SURVIVORS and relatives of the 230,000 people who died in the
Boxing Day tsunami across the Indian Ocean gathered to remember the
devastating event a decade later.
Thousands of Indonesians gathered for a memorial service in
Banda Aceh, the capital of Aceh province on Sumatra. Banda Aceh was
flattened by the earthquake and subsequent tsunami.
Indonesia bore the brunt of the disaster: about 170,000 people
lost their lives. Sri Lanka suffered the second highest number of
deaths: 35,322 people were killed. Many Westerners, the majority
from Germany, Scandinavia, and Australia, as well as 151 from
Britain, died as the waves struck popular coastal resorts in
Thailand and Sri Lanka.
The tsunami also devastated coastal communities in India, the
Maldives, Myanmar, Malaysia, Somalia, Tanzania, Seychelles,
Bangladesh, and Kenya, and left two million people homeless.
The head of Tearfund's Humanitarian support unit, Oenone
Chadburn, was in Sri Lanka preparing for her marriage when the
disaster struck. This Christmas, she returned, and, despite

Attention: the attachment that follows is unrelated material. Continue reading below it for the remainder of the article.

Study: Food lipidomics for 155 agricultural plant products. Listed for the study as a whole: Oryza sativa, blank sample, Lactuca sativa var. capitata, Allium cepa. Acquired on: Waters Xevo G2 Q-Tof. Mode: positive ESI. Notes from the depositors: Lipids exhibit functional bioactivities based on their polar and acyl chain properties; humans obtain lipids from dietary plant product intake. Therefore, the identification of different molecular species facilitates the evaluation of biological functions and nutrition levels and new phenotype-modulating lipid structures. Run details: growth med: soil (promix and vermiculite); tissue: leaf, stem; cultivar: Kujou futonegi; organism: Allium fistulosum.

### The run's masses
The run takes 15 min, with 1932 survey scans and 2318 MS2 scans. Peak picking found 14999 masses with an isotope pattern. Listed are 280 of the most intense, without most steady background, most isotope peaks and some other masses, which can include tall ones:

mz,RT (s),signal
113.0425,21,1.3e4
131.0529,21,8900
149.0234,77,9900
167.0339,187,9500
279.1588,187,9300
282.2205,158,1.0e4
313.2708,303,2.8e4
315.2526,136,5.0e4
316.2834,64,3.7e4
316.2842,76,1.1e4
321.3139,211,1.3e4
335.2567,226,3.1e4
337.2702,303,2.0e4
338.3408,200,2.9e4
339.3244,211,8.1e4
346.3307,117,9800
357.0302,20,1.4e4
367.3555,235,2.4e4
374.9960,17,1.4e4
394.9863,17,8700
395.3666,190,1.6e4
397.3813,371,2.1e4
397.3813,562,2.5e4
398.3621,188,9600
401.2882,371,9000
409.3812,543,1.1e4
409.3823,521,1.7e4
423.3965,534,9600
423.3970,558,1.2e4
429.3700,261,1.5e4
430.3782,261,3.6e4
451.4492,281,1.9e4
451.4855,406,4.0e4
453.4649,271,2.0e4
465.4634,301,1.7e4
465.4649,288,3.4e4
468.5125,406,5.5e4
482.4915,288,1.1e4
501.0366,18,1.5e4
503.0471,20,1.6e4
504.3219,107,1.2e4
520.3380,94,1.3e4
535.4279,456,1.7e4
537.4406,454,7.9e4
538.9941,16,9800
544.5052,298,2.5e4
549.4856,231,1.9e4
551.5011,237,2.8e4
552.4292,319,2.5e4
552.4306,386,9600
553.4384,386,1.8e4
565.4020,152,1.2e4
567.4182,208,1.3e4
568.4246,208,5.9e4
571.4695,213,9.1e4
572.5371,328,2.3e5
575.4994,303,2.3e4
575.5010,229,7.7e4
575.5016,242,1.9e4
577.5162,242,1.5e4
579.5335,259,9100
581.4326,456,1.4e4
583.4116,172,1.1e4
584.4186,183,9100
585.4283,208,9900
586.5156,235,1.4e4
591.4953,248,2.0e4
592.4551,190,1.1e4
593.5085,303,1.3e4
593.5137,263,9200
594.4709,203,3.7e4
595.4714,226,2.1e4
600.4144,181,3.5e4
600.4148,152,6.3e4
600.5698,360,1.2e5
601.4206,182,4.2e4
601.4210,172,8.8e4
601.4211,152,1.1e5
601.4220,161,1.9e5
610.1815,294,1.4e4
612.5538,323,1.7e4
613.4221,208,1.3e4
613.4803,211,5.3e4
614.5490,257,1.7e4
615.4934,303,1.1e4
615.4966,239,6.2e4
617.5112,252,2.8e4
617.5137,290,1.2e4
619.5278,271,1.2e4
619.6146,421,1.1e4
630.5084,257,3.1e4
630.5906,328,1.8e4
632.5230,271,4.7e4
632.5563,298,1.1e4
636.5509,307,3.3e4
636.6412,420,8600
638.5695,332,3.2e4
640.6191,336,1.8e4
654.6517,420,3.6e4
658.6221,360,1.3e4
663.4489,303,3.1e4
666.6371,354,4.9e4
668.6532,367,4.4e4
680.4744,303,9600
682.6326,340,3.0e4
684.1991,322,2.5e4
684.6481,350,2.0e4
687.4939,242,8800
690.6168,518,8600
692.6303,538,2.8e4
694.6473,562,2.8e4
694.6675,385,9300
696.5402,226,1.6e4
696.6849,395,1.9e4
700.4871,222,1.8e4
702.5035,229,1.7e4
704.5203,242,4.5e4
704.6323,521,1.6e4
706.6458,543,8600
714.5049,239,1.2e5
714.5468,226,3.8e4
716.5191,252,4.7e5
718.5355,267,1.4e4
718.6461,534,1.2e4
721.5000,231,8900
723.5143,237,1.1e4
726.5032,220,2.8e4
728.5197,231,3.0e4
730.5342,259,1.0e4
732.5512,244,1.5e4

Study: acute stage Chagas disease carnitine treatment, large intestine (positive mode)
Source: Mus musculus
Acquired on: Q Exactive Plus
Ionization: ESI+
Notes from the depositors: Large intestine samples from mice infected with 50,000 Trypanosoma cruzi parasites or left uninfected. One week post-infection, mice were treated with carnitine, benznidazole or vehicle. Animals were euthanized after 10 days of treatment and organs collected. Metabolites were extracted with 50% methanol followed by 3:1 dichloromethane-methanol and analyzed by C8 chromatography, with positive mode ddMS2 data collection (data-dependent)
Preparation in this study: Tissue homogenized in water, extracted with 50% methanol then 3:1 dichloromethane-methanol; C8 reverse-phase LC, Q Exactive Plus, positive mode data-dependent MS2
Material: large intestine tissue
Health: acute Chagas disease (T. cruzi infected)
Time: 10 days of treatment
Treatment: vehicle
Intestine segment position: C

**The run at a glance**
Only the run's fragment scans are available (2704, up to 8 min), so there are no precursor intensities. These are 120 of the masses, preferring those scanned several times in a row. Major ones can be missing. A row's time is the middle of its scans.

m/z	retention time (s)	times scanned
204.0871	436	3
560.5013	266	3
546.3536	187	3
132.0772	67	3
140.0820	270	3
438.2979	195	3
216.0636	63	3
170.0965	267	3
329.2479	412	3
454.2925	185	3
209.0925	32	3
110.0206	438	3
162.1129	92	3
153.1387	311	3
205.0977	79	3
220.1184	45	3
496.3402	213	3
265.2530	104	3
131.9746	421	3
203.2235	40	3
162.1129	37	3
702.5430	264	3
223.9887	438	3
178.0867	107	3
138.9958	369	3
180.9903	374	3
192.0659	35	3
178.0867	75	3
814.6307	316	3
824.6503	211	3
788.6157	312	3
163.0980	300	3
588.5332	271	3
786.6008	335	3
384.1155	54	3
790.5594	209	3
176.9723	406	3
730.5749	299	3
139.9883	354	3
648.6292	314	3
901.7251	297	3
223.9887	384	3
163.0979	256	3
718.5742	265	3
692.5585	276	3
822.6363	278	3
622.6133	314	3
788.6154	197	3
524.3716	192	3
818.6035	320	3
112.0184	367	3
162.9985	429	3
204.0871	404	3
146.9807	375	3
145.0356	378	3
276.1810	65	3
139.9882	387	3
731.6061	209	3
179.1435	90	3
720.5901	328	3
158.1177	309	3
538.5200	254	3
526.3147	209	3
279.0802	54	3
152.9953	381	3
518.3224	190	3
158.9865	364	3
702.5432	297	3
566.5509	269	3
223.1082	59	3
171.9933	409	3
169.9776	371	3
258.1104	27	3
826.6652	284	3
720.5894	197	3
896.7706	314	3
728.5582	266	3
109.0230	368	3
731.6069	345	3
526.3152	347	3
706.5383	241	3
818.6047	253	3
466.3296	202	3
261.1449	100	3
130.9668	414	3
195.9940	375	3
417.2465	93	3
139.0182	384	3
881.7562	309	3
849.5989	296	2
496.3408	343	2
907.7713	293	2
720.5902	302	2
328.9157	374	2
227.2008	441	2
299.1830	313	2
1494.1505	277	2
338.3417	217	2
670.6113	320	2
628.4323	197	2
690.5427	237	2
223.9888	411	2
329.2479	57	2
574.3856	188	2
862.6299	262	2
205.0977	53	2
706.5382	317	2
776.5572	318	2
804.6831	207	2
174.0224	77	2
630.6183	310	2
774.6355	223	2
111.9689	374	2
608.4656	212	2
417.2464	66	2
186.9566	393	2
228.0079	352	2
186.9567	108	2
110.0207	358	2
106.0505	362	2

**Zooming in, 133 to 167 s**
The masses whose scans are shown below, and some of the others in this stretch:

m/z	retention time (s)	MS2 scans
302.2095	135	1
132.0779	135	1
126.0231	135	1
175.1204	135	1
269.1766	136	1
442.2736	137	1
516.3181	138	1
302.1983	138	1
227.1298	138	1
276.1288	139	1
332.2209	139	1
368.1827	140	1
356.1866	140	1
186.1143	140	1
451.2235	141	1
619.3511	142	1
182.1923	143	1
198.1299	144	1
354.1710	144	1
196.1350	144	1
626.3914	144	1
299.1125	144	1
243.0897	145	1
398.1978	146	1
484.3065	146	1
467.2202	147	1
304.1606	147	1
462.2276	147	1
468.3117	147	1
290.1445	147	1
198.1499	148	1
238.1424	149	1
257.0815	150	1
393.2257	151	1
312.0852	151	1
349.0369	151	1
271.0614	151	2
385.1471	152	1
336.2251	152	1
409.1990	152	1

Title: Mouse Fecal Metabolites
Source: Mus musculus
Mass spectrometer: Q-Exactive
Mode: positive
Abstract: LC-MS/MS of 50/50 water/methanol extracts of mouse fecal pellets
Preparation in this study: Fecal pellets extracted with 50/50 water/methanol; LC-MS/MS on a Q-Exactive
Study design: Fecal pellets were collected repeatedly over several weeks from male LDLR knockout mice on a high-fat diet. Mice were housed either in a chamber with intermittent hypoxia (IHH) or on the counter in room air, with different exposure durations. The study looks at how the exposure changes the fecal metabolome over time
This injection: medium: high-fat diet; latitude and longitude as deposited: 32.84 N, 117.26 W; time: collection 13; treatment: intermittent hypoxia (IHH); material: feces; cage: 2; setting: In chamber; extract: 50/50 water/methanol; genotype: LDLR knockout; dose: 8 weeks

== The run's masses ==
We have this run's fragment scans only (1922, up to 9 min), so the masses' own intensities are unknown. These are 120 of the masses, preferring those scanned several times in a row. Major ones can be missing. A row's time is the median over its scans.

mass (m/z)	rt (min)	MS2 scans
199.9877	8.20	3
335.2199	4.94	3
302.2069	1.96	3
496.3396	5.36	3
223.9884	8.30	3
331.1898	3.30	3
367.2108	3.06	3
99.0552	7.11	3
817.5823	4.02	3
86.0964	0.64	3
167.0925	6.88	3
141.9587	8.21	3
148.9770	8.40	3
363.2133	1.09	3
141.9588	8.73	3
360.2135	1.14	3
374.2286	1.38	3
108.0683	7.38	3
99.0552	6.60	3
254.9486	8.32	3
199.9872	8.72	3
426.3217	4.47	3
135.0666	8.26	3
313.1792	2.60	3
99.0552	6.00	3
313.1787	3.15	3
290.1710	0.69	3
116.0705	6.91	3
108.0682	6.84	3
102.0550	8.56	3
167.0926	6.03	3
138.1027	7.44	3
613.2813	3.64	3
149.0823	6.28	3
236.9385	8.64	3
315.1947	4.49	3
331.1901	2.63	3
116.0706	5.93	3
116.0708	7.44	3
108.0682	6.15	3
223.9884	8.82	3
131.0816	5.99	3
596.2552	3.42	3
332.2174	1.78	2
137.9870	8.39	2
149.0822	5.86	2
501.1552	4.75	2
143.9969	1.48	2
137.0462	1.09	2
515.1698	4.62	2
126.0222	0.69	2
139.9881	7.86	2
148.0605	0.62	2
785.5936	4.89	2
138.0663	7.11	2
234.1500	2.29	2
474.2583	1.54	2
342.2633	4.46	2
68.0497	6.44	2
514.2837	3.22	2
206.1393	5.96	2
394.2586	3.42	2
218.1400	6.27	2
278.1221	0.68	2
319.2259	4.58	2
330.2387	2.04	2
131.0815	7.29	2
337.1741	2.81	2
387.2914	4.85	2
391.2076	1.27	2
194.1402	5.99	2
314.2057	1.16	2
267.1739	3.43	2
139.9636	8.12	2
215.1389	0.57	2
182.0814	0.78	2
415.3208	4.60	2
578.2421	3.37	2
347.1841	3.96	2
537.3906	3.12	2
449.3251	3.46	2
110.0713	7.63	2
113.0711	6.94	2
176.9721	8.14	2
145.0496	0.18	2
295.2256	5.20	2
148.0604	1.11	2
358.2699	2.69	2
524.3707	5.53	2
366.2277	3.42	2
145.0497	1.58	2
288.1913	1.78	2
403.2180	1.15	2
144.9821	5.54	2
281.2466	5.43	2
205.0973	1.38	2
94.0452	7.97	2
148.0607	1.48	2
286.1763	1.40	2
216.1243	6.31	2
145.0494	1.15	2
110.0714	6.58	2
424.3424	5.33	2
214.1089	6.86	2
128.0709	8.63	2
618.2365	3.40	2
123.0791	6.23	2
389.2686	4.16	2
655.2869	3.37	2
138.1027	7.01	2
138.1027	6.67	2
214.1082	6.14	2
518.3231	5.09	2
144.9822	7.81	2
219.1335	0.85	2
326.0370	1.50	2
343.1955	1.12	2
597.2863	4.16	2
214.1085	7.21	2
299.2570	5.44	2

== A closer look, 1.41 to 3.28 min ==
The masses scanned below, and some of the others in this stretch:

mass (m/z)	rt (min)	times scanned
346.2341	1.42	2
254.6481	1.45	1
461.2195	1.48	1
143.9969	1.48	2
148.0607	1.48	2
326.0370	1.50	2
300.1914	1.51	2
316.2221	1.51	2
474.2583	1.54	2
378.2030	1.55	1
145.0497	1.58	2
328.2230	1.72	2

"painful memories", she said, there were many reasons to be
"Communities now have better knowledge of what a tsunami is,
there are improved co-ordination systems and many other ways to
reduce the risk of future disasters. In short, communities are
better-prepared, and that's a legacy which can only be good."
A huge relief effort raised millions from donors in the rest of
the world. Millions of new homes were built for survivors.
Canon Jemima Prasadam, a retired priest in Birmingham, has
raised thousands of pounds to help rebuild the village of Ramudu
Palem in India, near her birthplace. She told the Birmingham
Mail: "A primary school was built in the village with the
£16,000 from donations. This was something that wasn't there
Canon Prasadam, who has been awarded an MBE for interfaith
community work, said that it was "hugely traumatic", but "the
communities have shown incredible strength".